William R. Wagner Named Director of McGowan Institute for Regenerative Medicine

Issue Date: 
April 4, 2012
William R. WagnerWilliam R. Wagner

William R. Wagner, professor of surgery in Pitt’s School of Medicine and of bioengineering and chemical engineering in Pitt’s Swanson School, has been named director of the McGowan Institute for Regenerative Medicine, a joint effort of Pitt and UPMC, effective immediately. Rocky S. Tuan, the Arthur J. Rooney Professor in Sports Medicine and executive vice chair for research, Department of Orthopaedic Surgery in the Pitt School of Medicine, has been named associate director.

Wagner, who has served as interim director since September 2011 and has been a deputy director at the McGowan Institute since its establishment in 2001, is an expert in biomaterials and polymer chemistry whose current research efforts focus on repair of damaged cardiovascular tissues.

“He has long held a leadership role at not only the McGowan Institute, but also globally in the fields of regenerative medicine and tissue engineering,” said Arthur S. Levine, dean, of the School of Medicine, and senior vice chancellor for the health sciences at Pitt. “I am delighted to have the experience and expertise of Dr. Wagner at the helm of the McGowan Institute to continue its mission of exploring the vast potential of these approaches to develop innovative treatments for our most challenging medical problems.”

Wagner, who succeeds Alan Russell, founding director of the McGowan Institute and executive director of the Pittsburgh Tissue Engineering Initiative, joined the Pitt faculty in 1991. He is the editor-in-chief of Acta Biomaterialia; deputy director and scientific leader for the National Science Foundation Engineering Research Center at Pitt; past president of the American Society for Artificial Internal Organs and current executive board member of the International Federation of Artificial Organs; a chief scientific officer for the Armed Forces Institute for Regenerative Medicine (AFIRM) Wake Forest University-University of Pittsburgh consortium; and cofounder of Neograft Technologies, Inc.

Wagner completed his doctorate in chemical engineering in 1991 at the University of Texas, Austin, and his bachelor’s degree in chemical engineering in 1986 at Johns Hopkins University.

“I am delighted to have this extraordinary opportunity to lead one of the premier regenerative medicine research centers,” Wagner said. “I am especially pleased to be working closely with Dr. Tuan, who will hold the new position of associate director. His extensive background in stem cell biology and tissue engineering is a great asset to the McGowan Institute.”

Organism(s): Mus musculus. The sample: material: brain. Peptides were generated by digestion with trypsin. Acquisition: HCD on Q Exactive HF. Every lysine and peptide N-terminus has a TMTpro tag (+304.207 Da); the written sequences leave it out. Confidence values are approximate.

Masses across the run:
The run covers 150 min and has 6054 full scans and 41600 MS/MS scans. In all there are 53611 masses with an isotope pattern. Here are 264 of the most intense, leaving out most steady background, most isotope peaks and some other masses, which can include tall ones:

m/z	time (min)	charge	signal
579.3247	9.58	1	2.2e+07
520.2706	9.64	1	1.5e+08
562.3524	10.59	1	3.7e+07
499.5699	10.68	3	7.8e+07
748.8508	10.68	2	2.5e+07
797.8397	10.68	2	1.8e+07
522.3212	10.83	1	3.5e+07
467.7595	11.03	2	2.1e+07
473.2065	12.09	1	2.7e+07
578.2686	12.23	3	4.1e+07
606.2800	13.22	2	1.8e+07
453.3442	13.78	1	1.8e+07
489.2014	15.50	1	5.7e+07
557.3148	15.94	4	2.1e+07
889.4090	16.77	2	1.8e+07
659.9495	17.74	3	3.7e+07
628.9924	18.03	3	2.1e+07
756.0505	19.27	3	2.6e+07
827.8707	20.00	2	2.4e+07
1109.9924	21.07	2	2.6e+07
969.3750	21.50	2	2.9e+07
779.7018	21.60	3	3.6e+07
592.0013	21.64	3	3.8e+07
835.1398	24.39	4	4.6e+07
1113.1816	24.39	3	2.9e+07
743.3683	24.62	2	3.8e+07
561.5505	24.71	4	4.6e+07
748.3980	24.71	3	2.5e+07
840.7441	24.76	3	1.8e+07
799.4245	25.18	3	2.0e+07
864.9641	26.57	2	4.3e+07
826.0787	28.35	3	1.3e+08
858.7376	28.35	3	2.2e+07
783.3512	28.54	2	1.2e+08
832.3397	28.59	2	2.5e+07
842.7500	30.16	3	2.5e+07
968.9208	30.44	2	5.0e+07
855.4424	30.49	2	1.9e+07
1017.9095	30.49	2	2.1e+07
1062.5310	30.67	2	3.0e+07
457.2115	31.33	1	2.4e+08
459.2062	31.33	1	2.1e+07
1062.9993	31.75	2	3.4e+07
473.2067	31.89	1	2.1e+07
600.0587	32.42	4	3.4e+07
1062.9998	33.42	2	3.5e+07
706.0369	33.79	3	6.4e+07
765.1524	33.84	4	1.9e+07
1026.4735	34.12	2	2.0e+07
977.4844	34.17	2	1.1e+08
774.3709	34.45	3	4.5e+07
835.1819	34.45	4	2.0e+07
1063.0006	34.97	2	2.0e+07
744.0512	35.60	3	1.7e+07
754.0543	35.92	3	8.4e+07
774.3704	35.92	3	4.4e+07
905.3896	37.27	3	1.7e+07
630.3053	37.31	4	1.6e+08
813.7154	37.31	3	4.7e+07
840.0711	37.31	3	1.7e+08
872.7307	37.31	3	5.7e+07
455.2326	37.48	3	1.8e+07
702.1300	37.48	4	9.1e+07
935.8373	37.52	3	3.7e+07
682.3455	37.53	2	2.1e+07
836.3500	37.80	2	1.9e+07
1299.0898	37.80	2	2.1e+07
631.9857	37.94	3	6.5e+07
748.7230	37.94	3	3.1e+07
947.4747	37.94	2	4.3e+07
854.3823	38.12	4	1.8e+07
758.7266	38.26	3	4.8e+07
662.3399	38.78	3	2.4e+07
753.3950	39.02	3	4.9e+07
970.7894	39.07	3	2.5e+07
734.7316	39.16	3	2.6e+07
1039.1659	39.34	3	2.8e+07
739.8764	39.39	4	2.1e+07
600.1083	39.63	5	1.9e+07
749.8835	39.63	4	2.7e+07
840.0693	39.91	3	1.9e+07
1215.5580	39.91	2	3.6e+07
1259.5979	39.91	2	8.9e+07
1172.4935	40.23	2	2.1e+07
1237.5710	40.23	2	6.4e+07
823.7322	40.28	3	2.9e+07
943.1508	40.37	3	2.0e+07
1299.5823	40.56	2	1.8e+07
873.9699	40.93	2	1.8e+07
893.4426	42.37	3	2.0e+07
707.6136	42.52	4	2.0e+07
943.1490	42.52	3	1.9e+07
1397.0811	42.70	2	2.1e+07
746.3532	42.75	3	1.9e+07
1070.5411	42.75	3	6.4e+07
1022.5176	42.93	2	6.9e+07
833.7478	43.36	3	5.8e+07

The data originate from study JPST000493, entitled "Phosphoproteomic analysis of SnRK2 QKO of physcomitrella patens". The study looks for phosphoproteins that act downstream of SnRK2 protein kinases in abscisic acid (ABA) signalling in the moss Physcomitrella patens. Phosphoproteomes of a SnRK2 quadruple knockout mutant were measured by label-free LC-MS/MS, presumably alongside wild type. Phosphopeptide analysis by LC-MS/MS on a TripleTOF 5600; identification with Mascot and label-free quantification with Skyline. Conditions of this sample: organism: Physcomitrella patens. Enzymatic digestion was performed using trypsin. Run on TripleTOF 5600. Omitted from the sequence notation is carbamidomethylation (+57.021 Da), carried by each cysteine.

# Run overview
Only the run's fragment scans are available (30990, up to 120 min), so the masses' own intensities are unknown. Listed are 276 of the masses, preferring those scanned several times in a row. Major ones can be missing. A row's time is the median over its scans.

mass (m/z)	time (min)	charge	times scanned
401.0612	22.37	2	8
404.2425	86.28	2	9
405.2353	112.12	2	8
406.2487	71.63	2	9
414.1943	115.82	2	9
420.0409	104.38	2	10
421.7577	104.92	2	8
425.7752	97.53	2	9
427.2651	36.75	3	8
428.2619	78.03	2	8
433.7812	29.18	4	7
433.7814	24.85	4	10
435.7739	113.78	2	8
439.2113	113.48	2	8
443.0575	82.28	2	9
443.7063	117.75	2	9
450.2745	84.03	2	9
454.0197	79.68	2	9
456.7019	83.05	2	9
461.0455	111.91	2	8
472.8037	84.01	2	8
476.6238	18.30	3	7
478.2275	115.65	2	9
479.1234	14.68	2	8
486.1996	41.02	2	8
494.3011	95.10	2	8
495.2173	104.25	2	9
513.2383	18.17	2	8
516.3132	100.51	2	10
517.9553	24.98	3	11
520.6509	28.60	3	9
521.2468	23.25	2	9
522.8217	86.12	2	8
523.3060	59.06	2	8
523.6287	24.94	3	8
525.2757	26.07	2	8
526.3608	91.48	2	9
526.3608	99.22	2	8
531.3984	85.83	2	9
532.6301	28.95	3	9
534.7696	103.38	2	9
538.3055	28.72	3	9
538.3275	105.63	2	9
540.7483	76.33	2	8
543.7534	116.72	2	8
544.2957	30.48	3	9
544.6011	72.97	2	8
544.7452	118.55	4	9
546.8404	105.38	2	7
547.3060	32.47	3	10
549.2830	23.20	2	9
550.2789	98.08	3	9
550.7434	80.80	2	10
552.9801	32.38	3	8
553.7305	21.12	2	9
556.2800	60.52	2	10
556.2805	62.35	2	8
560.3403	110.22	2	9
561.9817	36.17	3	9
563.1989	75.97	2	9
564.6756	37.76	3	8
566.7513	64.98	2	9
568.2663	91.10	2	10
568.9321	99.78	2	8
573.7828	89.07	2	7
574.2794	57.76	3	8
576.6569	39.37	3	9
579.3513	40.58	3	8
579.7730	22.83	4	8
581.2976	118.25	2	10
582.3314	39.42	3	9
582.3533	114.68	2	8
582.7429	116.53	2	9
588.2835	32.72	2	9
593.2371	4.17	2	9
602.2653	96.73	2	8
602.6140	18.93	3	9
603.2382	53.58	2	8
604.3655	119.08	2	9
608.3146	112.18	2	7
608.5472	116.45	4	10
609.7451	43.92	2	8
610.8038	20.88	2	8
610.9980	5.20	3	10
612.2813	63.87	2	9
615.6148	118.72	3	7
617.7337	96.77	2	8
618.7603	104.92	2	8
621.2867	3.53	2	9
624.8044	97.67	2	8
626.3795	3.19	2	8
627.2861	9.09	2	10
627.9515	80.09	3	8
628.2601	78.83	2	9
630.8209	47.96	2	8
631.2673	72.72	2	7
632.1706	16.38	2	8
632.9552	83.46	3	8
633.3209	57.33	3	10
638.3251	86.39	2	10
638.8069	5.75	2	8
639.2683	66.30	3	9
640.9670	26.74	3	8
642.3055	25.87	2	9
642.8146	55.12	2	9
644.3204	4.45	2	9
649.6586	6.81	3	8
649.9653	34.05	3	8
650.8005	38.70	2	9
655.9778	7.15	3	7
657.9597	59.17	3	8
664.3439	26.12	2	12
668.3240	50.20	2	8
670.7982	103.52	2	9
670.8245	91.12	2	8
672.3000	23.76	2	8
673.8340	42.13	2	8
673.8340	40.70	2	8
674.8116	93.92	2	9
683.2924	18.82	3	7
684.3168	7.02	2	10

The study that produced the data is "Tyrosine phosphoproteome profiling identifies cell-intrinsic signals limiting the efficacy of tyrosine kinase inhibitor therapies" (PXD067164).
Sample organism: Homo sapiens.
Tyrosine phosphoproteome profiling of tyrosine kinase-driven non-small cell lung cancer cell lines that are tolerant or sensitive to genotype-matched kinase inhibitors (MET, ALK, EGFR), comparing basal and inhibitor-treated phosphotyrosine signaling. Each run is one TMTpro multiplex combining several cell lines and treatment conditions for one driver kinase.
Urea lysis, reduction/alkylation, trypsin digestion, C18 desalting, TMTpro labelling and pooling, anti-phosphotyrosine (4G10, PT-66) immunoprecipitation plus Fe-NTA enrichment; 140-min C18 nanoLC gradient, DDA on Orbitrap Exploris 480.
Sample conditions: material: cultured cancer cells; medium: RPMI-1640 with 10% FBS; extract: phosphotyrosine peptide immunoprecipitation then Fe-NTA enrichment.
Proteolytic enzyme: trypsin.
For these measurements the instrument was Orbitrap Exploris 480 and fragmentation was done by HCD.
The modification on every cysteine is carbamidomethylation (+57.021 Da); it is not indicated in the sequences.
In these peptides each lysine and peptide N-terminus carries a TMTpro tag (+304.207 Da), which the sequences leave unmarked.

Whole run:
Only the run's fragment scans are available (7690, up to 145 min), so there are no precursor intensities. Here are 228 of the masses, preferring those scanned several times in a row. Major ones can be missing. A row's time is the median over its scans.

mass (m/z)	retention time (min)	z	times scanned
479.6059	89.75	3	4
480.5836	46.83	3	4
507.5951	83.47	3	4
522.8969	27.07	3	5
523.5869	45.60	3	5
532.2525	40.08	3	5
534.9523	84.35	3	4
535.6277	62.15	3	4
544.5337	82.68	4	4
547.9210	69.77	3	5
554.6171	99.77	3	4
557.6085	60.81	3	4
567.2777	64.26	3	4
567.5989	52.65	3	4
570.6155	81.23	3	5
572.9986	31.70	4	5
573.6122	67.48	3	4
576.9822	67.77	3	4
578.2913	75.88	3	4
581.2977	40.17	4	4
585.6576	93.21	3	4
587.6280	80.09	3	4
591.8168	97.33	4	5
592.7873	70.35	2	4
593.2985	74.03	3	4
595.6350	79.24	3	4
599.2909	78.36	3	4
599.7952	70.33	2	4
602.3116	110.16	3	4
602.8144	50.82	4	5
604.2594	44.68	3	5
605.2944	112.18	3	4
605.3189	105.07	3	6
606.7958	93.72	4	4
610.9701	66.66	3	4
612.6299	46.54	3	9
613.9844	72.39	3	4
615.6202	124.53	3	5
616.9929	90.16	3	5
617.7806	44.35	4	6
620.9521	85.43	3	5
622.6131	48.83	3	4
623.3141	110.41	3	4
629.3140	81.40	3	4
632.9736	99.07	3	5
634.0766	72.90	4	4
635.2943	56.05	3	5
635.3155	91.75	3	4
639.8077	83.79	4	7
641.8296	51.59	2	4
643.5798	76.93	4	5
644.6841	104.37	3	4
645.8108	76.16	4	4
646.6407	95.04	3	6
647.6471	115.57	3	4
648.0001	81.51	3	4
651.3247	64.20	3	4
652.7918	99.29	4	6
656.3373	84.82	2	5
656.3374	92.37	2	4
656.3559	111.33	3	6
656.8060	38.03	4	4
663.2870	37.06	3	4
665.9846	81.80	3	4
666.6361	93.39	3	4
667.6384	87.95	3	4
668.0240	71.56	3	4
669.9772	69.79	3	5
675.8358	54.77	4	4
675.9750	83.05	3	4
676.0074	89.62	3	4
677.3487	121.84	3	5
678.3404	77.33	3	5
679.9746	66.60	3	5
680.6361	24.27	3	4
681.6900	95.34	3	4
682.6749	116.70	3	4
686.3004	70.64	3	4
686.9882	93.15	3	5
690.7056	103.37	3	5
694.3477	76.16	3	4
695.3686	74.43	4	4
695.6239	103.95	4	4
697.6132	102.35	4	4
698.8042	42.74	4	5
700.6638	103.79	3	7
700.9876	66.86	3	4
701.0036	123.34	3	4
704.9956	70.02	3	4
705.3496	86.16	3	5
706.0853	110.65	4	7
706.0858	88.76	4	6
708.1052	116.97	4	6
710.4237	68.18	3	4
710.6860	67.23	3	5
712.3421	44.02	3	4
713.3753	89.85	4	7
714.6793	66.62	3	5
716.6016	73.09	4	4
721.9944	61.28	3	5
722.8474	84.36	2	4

Tuan joined the faculty in 2009 and will continue to be the director of the Center for Cellular and Molecular Engineering in the Department of Orthopaedic Surgery. He also is codirector of the Wake Forest-Pitt AFIRM Consortium.

“I am extremely excited about joining the McGowan Institute and the partnership with Dr. Wagner,” Tuan said. “I look forward to developing a research infrastructure that aims to synergize life science and engineering technologies for the restoration of structure and function to diseased and injured organs and tissues.”

Prior to joining Pitt, Tuan was chief of the Cartilage Biology and Orthopaedics Branch at the National Institutes of Health’s National Institute of Arthritis and Musculoskeletal and Skin Diseases. He received his undergraduate education at Swarthmore College and Berea College, his doctorate in 1977 from Rockefeller University, and postdoctoral training in Harvard Medical School.

A 2004 recipient of the Marshall Urist Award for Excellence in Tissue Regeneration Research of the Orthopaedic Research Society, Tuan is internationally known for his research in stem cell biology and musculoskeletal tissue engineering and regenerative medicine, and for his innovative leadership role in biomedical education. He is editor of the developmental biology journal BDRC: Embryo Today and the founding editor-in-chief of Stem Cell Research and Therapy; a board of councilors member of the American Society for Matrix Biology and Tissue Engineering and the Regenerative Medicine International Society-Americas; and a scientific advisory council member of the Regenerative Medicine Foundation.

“The knowledge and skills of Drs. Wagner and Tuan will further enhance the already stellar reputation of the McGowan Institute as a place where revolutionary biomedical therapies are born and come to fruition,” Levine said.

The McGowan Institute serves as a base of operations for 230 of the University’s leading scientists and clinical faculty working in the areas of tissue engineering, cellular therapies, and artificial and biohybrid organ devices.